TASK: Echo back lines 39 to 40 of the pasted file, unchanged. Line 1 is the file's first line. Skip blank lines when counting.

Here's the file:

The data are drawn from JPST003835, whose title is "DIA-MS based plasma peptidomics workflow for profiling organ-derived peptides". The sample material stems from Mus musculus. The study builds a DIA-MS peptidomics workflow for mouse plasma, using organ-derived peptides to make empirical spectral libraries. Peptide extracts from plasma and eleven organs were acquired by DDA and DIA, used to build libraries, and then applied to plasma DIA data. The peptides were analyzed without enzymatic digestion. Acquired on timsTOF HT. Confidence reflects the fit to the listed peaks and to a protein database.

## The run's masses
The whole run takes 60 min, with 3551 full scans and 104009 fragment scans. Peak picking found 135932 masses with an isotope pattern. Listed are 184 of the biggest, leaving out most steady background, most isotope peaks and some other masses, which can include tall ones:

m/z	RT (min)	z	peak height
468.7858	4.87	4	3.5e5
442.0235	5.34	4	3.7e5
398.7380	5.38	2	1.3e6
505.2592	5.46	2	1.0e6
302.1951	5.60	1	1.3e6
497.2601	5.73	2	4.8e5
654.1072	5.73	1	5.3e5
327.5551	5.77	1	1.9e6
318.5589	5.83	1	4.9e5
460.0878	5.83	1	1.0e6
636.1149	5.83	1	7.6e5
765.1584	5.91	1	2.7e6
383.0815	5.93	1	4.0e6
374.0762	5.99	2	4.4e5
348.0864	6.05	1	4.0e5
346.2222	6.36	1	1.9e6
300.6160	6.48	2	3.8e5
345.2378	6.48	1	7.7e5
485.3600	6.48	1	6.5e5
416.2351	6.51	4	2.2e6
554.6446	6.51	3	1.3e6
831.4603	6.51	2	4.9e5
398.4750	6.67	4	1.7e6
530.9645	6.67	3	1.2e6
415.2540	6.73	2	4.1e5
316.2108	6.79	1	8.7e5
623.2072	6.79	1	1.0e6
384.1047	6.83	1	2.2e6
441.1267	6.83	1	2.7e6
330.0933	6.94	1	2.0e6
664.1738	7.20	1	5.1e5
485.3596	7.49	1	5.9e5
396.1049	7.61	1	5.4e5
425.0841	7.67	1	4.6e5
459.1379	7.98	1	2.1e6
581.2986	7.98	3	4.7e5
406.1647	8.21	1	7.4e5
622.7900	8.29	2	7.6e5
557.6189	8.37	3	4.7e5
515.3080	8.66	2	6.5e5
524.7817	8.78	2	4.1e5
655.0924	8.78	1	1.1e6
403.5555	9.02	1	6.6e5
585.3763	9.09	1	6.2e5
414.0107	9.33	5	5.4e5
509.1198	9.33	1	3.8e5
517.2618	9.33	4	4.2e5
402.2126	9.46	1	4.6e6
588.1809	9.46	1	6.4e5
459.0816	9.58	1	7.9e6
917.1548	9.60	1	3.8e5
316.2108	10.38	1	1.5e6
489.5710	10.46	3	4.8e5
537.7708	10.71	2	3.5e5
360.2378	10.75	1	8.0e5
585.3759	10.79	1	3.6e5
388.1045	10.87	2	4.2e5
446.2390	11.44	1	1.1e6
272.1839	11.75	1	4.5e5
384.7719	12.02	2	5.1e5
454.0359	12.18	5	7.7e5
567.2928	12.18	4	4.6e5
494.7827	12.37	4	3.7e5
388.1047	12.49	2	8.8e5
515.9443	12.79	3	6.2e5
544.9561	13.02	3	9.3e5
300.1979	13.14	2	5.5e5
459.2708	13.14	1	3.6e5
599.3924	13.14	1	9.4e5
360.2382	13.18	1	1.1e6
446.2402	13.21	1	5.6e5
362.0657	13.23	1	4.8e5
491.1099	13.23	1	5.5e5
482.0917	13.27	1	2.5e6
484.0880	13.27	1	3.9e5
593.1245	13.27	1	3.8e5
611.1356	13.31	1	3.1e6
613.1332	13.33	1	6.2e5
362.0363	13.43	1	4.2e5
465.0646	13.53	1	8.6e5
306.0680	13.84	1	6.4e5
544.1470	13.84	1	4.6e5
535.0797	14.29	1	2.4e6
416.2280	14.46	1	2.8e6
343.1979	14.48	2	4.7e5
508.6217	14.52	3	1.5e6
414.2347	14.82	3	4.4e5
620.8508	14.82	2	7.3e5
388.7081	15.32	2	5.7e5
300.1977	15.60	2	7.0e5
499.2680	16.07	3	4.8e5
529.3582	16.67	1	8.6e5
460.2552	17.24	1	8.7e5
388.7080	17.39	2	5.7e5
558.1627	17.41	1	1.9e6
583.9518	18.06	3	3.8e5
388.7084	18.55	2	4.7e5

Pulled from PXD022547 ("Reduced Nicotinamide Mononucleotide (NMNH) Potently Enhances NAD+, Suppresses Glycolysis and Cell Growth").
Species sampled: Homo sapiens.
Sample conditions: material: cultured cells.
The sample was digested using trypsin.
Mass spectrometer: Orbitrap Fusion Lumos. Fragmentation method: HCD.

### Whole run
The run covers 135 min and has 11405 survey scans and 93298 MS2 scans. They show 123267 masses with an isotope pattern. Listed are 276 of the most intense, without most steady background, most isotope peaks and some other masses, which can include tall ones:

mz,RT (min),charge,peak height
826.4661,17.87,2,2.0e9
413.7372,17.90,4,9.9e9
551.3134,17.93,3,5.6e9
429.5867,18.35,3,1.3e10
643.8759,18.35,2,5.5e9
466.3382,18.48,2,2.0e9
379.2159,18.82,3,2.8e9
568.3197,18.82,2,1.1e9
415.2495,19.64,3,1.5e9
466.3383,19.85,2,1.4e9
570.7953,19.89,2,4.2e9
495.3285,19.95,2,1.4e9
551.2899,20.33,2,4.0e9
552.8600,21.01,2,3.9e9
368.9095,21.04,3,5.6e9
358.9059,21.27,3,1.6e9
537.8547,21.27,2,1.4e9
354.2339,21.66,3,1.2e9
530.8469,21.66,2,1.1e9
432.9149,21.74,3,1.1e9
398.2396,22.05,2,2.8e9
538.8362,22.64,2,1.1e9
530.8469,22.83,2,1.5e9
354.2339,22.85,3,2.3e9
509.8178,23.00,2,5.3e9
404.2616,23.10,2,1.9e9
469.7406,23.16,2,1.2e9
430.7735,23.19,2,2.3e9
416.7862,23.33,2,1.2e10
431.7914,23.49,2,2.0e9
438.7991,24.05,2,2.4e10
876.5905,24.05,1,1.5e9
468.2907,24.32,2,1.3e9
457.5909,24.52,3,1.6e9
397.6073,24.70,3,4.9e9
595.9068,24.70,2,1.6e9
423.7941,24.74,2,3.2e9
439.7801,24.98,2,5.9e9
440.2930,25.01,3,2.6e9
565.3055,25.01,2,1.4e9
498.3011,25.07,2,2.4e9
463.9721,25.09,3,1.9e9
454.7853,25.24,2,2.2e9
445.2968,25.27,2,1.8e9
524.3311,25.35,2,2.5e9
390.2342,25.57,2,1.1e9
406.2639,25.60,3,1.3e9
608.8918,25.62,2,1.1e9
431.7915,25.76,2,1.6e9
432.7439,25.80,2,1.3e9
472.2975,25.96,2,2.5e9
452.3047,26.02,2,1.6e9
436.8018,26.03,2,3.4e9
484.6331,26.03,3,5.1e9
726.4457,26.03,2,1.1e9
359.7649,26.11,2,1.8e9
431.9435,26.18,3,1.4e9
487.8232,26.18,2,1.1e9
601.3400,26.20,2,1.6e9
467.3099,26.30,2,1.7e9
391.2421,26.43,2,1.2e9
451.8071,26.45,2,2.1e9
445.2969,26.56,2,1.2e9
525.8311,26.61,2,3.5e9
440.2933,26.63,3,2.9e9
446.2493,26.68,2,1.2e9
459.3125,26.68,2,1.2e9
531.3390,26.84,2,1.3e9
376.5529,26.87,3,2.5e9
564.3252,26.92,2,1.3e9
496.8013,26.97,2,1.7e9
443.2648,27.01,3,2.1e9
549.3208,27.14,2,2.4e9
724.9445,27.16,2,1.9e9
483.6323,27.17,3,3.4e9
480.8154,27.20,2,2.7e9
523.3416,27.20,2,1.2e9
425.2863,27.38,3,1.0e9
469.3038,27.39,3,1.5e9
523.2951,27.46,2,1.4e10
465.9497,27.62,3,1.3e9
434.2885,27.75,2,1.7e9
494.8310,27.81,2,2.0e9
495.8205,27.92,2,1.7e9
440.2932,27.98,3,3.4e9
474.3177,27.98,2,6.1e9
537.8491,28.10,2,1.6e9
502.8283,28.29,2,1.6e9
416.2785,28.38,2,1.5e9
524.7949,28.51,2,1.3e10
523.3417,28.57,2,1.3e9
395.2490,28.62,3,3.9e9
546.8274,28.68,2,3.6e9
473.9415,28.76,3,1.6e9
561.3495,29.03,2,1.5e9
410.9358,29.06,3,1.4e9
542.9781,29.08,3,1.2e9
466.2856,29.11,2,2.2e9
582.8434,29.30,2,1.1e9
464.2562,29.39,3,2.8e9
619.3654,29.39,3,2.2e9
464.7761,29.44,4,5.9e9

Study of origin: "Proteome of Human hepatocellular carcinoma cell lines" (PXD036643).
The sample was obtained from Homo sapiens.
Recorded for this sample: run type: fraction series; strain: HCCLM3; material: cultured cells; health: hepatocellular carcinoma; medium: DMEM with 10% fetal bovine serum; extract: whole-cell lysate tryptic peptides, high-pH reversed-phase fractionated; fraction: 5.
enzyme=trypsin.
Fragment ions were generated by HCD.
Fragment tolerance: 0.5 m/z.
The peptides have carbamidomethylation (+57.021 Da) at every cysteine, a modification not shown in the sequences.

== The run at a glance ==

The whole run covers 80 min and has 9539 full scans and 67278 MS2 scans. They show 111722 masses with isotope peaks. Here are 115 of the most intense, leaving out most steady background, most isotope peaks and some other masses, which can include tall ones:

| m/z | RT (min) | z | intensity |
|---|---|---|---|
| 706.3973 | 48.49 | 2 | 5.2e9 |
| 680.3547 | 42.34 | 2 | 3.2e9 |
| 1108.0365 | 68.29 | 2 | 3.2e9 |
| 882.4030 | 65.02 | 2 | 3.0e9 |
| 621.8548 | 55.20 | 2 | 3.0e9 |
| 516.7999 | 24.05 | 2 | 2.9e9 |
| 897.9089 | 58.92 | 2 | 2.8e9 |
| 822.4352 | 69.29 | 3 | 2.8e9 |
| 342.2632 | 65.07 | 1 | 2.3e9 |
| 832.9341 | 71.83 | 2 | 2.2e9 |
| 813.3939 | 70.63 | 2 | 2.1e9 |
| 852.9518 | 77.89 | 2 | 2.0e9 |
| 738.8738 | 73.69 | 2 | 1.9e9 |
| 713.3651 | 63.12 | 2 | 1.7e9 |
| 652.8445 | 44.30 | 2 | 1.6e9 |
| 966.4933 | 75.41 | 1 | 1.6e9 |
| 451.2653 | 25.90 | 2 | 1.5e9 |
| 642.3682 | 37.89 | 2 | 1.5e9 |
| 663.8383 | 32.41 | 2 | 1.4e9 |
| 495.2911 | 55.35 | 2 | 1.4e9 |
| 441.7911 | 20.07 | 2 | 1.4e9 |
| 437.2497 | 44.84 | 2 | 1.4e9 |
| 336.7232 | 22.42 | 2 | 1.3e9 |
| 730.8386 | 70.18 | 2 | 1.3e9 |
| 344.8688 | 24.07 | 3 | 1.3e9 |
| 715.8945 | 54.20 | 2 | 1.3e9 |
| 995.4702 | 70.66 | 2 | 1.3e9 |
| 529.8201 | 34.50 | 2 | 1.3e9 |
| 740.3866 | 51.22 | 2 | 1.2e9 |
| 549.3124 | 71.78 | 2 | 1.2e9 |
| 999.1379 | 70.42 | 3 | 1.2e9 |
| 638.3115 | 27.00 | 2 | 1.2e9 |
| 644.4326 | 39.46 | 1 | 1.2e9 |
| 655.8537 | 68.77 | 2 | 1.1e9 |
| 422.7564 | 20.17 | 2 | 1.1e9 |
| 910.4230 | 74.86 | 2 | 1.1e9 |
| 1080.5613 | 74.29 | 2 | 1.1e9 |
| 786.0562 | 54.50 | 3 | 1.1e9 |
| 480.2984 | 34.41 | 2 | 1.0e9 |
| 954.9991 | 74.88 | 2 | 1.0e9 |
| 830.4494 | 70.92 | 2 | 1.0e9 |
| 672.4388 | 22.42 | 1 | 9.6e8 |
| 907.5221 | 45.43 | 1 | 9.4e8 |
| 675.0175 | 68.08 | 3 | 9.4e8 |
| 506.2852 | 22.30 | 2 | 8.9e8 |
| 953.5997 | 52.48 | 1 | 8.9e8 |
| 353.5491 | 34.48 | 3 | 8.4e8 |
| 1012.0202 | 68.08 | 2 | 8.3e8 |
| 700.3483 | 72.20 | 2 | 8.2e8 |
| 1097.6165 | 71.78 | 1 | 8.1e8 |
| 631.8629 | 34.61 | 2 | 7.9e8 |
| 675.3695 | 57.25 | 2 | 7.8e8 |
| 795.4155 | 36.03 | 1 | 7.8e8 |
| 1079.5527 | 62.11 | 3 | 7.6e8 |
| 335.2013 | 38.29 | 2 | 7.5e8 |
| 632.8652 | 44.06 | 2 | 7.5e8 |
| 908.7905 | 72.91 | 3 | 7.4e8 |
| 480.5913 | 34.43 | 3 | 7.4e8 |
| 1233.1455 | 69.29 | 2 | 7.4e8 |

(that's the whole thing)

459.1379	7.98	1	2.1e6
581.2986	7.98	3	4.7e5